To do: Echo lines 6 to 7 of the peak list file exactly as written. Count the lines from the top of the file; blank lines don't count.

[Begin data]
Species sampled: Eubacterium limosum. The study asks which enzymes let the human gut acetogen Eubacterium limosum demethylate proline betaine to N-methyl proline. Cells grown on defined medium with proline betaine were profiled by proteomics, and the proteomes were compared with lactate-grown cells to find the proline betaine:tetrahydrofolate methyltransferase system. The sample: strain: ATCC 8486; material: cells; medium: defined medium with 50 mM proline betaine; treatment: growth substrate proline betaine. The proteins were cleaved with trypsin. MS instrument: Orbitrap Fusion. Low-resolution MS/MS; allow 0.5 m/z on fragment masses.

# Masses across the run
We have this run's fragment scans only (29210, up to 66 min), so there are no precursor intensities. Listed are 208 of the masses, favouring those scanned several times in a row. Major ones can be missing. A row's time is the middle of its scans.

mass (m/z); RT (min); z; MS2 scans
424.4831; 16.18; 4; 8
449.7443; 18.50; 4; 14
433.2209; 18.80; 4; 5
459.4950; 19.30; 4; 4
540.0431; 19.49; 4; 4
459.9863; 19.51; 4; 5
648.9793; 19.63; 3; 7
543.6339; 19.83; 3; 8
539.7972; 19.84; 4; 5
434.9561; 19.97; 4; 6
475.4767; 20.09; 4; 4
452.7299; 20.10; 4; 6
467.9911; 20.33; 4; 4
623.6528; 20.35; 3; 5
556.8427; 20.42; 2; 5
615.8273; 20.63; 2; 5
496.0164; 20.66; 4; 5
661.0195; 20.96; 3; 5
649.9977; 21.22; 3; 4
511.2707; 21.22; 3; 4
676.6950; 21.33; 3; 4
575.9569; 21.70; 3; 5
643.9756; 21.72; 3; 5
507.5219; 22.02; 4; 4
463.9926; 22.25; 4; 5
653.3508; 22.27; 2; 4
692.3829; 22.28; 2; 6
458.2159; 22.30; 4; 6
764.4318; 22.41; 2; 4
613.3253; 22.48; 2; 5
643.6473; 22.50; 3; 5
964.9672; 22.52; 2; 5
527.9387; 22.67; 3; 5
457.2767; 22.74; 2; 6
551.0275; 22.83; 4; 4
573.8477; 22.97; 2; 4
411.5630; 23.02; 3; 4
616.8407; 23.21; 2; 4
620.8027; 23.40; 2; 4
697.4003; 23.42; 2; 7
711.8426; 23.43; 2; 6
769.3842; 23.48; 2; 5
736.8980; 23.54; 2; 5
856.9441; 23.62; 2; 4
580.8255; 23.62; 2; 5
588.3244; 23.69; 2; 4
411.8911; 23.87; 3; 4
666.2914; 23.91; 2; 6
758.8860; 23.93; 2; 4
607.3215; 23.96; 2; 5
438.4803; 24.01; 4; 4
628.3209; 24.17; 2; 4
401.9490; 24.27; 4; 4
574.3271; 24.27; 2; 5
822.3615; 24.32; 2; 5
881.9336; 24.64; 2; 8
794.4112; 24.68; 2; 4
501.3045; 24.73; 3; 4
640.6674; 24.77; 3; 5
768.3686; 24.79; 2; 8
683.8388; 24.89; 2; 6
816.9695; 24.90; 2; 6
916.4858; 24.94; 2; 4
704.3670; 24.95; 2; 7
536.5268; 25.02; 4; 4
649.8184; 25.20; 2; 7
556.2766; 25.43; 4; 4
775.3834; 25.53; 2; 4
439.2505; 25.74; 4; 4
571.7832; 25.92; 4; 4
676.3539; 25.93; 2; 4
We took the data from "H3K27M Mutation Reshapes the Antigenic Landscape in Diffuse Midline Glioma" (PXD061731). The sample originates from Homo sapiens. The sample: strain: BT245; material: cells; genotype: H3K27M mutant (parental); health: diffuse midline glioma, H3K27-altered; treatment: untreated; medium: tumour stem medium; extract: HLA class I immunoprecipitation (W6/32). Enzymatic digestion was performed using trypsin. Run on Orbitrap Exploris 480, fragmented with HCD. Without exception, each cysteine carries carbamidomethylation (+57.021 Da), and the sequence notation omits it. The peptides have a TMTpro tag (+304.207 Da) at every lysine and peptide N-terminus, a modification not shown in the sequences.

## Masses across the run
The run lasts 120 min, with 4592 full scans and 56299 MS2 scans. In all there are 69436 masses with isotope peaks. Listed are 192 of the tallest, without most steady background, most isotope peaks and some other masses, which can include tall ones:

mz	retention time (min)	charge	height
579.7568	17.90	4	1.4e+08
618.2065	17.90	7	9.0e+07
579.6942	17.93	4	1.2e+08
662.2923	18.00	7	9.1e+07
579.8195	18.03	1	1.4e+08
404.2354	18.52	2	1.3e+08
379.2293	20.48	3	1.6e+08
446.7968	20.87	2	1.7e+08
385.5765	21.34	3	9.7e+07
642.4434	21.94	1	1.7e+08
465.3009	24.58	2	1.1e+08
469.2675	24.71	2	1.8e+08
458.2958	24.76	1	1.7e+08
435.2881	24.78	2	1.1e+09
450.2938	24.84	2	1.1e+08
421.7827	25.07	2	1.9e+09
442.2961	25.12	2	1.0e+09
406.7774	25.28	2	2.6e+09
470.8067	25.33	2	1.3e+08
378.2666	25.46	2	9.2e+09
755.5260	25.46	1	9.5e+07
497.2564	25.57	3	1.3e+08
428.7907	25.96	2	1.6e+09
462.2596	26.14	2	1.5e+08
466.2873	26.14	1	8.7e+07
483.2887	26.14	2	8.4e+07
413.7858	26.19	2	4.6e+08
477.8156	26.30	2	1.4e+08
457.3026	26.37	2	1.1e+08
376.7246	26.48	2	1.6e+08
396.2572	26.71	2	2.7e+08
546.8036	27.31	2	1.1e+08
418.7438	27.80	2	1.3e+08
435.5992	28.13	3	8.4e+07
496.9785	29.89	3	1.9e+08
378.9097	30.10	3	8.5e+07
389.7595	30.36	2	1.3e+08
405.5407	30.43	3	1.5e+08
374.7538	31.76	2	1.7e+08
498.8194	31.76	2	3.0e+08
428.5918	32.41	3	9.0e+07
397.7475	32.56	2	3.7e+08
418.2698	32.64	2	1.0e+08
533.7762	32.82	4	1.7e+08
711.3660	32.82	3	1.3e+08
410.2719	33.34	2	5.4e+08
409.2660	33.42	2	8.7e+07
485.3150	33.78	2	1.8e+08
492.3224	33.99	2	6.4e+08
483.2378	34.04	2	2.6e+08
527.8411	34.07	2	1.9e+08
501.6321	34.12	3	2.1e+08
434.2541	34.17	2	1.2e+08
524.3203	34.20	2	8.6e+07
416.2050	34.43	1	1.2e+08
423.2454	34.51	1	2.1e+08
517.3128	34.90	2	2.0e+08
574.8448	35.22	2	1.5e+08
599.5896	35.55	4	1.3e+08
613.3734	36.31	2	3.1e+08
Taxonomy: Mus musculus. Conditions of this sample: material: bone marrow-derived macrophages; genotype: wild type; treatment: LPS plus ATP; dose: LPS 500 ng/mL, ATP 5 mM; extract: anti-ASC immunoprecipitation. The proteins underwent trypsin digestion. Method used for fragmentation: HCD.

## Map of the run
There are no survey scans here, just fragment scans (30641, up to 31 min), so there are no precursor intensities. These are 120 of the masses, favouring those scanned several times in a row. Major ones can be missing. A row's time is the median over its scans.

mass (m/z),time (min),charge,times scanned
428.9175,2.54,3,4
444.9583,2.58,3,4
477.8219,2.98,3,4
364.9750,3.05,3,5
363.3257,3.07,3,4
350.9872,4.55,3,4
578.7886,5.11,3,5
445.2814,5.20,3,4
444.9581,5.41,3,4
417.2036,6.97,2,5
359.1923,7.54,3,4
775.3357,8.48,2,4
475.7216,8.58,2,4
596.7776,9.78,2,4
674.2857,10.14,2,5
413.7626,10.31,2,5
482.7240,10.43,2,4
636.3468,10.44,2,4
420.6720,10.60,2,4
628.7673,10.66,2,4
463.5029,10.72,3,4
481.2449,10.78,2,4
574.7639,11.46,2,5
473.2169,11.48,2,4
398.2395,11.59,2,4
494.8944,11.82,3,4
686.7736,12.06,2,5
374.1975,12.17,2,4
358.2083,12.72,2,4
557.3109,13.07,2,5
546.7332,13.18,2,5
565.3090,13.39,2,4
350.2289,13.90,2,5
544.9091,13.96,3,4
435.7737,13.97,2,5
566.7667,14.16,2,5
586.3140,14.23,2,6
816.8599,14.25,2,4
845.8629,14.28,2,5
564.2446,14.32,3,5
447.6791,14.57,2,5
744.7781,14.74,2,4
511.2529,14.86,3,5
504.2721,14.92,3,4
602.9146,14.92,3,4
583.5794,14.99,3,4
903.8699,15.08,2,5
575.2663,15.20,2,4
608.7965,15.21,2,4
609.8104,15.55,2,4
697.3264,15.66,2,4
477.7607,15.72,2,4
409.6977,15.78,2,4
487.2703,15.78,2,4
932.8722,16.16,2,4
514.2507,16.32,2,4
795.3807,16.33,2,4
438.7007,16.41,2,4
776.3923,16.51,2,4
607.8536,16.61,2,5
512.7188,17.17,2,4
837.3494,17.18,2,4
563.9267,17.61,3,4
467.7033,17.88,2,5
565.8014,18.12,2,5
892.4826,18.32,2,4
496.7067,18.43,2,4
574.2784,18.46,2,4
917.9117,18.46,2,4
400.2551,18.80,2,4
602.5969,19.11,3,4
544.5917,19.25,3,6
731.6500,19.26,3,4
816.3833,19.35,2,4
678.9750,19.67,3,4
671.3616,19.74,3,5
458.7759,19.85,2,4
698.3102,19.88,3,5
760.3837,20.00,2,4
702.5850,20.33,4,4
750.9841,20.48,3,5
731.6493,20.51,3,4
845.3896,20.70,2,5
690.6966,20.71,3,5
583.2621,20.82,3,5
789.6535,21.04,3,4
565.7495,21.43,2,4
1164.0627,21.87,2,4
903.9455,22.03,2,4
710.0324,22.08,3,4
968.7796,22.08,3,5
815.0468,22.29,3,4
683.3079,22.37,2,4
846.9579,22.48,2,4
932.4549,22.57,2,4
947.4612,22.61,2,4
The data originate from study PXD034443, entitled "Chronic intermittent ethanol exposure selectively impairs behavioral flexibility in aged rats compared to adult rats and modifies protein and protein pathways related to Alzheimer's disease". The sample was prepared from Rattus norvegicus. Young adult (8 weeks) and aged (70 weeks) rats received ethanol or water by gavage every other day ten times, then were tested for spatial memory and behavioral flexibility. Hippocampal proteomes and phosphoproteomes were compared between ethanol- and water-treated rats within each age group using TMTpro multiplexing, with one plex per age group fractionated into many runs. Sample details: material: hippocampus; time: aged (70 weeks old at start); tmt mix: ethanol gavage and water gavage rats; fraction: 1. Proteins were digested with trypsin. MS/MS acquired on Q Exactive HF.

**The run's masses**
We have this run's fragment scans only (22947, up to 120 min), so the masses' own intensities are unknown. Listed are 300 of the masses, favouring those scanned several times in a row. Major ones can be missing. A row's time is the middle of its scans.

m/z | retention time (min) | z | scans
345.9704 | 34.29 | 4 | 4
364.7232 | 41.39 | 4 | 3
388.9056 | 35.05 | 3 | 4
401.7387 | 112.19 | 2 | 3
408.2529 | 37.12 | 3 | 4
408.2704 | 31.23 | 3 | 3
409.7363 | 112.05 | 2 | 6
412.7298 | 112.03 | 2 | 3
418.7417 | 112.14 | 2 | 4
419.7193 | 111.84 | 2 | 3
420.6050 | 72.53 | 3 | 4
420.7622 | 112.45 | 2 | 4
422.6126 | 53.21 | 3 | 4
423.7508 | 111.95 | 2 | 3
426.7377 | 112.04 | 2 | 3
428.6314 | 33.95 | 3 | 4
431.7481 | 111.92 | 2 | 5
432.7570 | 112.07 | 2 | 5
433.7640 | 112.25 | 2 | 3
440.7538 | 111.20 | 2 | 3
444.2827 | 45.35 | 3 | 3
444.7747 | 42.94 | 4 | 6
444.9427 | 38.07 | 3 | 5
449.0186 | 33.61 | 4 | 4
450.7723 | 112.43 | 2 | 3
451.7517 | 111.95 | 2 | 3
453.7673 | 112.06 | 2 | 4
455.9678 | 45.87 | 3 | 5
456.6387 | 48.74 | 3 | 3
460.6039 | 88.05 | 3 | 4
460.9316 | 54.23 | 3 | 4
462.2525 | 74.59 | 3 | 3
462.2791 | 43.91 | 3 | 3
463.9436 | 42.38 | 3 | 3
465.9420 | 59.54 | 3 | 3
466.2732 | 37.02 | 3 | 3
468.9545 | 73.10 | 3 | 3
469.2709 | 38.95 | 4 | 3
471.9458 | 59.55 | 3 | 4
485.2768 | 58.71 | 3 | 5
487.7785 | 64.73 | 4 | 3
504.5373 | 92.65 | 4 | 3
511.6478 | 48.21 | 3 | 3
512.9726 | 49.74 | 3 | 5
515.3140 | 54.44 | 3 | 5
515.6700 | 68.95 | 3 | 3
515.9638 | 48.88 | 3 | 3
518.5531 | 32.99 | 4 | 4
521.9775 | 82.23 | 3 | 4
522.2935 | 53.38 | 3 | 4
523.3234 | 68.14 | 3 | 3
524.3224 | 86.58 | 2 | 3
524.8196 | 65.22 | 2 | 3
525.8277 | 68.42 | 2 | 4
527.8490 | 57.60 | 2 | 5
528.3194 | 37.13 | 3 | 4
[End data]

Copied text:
449.7443; 18.50; 4; 14
433.2209; 18.80; 4; 5